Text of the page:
As seen in Table 6, the effect of online education on academic achievement does not differ according to the school subjects included in the studies. However, the effect of online education on academic achievement is the highest in ICT subject.
The obtained effect size in the study was formed as a result of the findings attained from primary studies conducted in 7 different countries. In addition, these studies are the ones on different approaches to online education (online learning environments, social networks, blended learning, etc.). In this respect, the results may raise some questions about the validity and generalizability of the results of the study. However, the moderator analyzes, whether for the country variable or for the approaches covered by online education, did not create significant differences in terms of the effect sizes. If significant differences were to occur in terms of effect sizes, we could say that the comparisons we will make by comparing countries under the umbrella of online education would raise doubts in terms of generalizability. Moreover, no study has been found in the literature that is not based on a special approach or does not contain a specific technique conducted under the name of online education alone. For instance, one of the commonly used definitions is blended education which is defined as an educational model in which online education is combined with traditional education method (Colis & Moonen, 2001). Similarly, Rasmussen (2003) defines blended learning as “a distance education method that combines technology (high technology such as television, internet, or low technology such as voice e-mail, conferences) with traditional education and training.” Further, Kerres and Witt (2003) define blended learning as “combining face-to-face learning with technology-assisted learning.” As it is clearly observed, online education, which has a wider scope, includes many approaches.
As seen in Table 7, the effect of online education on academic achievement does not differ according to online education approaches included in the studies. However, the effect of online education on academic achievement is the highest in Web Based Problem Solving Approach.
4 Conclusions and discussion
Considering the developments during the pandemics, it is thought that the diversity in online education applications as an interdisciplinary pragmatist field will increase, and the learning content and processes will be enriched with the integration of new technologies into online education processes. Another prediction is that more flexible and accessible learning opportunities will be created in online education processes, and in this way, lifelong learning processes will be strengthened. As a result, it is predicted that in the near future, online education and even digital learning with a newer name will turn into the main ground of education instead of being an alternative or having a support function in face-to-face learning. The lessons learned from the early period online learning experience, which was passed with rapid adaptation due to the Covid19 epidemic, will serve to develop this method all over the world, and in the near future, online learning will become the main learning structure through increasing its functionality with the contribution of new technologies and systems. If we look at it from this point of view, there is a necessity to strengthen online education.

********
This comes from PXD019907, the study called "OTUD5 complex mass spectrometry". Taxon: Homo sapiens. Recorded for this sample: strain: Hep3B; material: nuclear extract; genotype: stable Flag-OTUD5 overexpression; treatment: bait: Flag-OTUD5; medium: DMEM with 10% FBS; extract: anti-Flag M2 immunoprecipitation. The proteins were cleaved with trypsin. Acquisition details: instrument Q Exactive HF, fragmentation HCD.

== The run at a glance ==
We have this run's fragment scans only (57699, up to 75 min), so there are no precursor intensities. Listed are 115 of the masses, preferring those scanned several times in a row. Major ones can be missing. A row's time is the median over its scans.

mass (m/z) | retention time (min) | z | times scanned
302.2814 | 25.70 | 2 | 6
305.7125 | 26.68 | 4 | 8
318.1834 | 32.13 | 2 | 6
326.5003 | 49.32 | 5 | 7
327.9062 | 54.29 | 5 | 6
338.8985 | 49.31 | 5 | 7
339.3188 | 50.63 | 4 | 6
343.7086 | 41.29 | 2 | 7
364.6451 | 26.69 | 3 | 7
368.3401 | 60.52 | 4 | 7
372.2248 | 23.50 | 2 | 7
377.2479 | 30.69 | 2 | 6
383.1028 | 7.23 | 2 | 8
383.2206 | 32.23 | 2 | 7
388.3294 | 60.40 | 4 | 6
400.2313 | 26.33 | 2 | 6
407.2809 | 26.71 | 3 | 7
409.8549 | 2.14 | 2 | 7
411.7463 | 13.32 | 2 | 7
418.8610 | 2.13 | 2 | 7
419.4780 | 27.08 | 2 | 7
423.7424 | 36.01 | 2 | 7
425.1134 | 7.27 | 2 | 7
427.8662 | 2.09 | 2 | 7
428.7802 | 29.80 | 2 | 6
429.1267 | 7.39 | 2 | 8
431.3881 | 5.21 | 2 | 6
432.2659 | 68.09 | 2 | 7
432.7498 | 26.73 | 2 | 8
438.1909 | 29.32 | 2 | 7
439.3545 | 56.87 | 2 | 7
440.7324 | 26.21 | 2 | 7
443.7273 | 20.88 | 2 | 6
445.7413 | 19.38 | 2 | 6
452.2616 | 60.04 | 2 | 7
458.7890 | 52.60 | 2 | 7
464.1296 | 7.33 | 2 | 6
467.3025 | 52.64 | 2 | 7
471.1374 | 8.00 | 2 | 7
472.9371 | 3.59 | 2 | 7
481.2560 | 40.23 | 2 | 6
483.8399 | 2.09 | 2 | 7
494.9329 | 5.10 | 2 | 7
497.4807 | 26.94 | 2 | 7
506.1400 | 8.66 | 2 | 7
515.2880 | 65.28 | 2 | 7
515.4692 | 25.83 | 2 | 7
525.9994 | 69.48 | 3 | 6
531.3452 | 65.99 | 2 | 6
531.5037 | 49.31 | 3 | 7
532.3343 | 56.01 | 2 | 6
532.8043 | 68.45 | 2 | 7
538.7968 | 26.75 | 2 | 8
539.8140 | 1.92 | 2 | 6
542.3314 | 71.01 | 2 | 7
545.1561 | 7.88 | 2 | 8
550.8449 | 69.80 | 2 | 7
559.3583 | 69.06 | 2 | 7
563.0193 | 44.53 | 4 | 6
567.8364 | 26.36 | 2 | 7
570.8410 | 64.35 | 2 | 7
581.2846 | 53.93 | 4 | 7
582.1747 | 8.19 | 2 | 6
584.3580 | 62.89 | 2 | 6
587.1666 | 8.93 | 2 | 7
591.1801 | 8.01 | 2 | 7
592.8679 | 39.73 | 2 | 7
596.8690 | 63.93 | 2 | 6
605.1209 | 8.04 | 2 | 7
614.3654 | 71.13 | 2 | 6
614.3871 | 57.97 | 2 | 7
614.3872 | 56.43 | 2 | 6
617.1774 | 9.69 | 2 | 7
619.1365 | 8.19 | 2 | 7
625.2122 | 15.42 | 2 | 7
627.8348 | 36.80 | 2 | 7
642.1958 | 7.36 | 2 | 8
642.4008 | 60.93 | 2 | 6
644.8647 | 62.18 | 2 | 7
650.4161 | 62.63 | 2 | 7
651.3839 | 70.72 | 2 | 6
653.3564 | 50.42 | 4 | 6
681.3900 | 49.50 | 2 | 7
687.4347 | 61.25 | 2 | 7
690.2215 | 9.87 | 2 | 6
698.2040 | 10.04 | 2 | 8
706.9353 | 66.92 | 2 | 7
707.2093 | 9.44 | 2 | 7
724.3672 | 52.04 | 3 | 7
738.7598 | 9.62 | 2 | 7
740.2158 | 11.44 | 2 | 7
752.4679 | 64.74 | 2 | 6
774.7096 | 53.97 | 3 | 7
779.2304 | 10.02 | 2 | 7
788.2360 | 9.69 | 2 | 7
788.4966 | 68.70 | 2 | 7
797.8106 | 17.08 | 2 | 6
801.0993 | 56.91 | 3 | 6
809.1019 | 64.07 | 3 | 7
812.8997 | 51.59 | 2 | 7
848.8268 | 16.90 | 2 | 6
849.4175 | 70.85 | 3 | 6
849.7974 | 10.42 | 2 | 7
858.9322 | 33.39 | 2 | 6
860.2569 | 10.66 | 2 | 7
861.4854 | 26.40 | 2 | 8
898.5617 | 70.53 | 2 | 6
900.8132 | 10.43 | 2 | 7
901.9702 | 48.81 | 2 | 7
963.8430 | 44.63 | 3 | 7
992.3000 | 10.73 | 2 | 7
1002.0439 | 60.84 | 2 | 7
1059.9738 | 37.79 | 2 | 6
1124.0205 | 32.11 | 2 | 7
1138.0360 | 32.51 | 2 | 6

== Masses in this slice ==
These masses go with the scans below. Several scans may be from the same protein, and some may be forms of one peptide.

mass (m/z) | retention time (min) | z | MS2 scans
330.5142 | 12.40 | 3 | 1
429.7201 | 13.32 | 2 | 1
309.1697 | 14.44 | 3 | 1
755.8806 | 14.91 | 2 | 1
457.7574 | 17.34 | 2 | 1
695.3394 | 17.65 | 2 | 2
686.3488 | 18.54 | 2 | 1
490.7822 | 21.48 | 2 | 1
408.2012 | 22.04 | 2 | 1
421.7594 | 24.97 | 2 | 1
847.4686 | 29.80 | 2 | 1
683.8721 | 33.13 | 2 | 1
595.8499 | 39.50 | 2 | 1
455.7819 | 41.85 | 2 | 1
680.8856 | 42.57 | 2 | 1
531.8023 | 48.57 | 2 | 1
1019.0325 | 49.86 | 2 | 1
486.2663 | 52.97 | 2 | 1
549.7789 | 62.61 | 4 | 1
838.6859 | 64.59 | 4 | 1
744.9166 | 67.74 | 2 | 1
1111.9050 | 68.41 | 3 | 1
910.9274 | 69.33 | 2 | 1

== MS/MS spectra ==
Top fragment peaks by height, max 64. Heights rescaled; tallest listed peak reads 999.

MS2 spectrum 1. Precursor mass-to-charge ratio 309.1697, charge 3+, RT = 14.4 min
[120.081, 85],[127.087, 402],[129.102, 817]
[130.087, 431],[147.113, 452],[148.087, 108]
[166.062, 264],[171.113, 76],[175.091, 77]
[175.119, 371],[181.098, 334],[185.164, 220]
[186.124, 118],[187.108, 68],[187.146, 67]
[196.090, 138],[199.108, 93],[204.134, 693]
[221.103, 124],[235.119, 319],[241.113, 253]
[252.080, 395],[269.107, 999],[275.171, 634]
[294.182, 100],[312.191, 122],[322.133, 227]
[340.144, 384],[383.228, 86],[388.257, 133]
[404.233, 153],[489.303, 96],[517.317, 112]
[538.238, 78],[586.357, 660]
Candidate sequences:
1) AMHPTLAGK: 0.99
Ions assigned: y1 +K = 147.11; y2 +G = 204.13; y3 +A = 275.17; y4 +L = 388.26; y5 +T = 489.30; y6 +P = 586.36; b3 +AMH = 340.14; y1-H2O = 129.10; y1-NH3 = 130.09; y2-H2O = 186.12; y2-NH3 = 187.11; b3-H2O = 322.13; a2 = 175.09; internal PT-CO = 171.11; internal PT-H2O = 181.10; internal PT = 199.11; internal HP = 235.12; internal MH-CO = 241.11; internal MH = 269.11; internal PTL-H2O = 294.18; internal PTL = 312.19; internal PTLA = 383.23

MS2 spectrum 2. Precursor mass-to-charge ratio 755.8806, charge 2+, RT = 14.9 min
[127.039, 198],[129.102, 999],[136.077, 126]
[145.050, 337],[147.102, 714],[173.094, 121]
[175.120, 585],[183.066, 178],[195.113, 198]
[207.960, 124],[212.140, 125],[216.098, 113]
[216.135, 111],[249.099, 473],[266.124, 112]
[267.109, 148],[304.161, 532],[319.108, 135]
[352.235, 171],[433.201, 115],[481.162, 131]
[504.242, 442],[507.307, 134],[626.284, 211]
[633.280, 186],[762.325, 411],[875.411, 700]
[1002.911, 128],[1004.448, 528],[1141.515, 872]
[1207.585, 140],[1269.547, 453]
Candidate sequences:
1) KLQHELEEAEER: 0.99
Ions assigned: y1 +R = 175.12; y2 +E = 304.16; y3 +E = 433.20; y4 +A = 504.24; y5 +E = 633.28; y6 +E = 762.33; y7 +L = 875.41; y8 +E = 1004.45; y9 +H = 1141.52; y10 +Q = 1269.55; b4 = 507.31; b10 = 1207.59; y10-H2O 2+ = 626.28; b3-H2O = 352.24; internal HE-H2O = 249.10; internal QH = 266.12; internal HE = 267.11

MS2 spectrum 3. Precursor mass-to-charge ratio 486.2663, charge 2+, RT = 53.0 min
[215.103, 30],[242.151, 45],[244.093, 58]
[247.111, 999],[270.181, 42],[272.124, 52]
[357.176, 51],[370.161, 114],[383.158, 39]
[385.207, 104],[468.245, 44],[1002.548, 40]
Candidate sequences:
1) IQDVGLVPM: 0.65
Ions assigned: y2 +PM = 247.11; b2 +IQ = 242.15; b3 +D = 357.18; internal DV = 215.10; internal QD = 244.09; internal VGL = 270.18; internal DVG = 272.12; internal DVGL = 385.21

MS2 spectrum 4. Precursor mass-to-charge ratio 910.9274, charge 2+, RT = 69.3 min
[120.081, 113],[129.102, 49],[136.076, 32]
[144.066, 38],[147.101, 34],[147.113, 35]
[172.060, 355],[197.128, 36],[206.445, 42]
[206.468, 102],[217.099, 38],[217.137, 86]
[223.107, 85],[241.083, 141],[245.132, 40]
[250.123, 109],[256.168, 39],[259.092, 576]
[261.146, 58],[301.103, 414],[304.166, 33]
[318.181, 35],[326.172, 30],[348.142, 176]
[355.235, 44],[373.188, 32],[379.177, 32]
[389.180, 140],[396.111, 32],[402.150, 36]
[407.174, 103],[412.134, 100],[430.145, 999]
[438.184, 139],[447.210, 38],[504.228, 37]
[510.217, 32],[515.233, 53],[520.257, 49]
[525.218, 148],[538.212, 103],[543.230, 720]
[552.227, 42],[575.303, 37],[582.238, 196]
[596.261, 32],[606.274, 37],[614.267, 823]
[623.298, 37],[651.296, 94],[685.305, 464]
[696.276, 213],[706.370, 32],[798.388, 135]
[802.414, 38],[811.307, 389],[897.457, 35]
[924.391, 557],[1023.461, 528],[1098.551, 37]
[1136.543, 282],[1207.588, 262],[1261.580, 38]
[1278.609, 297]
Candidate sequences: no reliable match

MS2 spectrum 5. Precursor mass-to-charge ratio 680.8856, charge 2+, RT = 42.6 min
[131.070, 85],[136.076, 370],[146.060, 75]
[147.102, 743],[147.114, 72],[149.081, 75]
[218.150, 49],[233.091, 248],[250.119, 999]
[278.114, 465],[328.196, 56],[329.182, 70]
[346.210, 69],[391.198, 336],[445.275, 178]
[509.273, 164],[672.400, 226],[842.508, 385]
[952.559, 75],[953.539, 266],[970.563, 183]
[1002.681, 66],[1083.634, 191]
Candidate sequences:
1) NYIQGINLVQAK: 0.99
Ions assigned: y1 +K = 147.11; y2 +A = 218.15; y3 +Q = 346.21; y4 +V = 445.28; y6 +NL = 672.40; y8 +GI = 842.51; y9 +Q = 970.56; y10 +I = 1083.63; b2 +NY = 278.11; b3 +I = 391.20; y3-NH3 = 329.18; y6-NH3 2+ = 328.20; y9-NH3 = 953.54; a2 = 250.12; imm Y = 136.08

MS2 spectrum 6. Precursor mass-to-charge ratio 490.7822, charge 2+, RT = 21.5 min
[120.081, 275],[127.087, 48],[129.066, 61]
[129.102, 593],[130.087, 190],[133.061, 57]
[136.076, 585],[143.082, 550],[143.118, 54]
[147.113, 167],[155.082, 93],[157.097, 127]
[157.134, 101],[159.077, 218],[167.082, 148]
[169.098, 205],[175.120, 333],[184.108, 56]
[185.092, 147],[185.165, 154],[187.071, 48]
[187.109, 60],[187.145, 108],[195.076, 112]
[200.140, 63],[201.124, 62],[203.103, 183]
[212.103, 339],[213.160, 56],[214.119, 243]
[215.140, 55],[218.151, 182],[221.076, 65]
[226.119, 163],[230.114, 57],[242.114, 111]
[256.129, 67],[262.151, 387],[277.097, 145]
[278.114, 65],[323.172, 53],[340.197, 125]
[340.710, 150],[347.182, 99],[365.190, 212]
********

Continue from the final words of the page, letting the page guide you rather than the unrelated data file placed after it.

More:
In this study, the effect of online learning on academic achievement is at a moderate level. To increase this effect, the implementation of online learning requires support from teachers to prepare learning materials, to design learning appropriately, and to utilize various digital-based media such as websites, software technology and various other tools to support the effectiveness of online learning (Rolisca & Achadiyah, 2014). According to research conducted by Rahayu et al. (2017), it has been proven that the use of various types of software increases the effectiveness and quality of online learning. Implementation of online learning can affect students' ability to adapt to technological developments in that it makes students use various learning resources on the internet to access various types of information, and enables them to get used to performing inquiry learning and active learning (Hart et al., 2019; Prestiadi et al., 2019). In addition, there may be many reasons for the low level of effect in this study. The moderator variables examined in this study could be a guide in increasing the level of practical effect. However, the effect size did not differ significantly for all moderator variables. Different moderator analyzes can be evaluated in order to increase the level of impact of online education on academic success. If confounding variables that significantly change the effect level are detected, it can be spoken more precisely in order to increase this level. In addition to the technical and financial problems, the level of impact will increase if a few other difficulties are eliminated such as students, lack of interaction with the instructor, response time, and lack of traditional classroom socialization.
In addition, COVID-19 pandemic related social distancing has posed extreme difficulties for all stakeholders to get online as they have to work in time constraints and resource constraints. Adopting the online learning environment is not just a technical issue, it is a pedagogical and instructive challenge as well. Therefore, extensive preparation of teaching materials, curriculum, and assessment is vital in online education. Technology is the delivery tool and requires close cross-collaboration between teaching, content and technology teams (CoSN, 2020).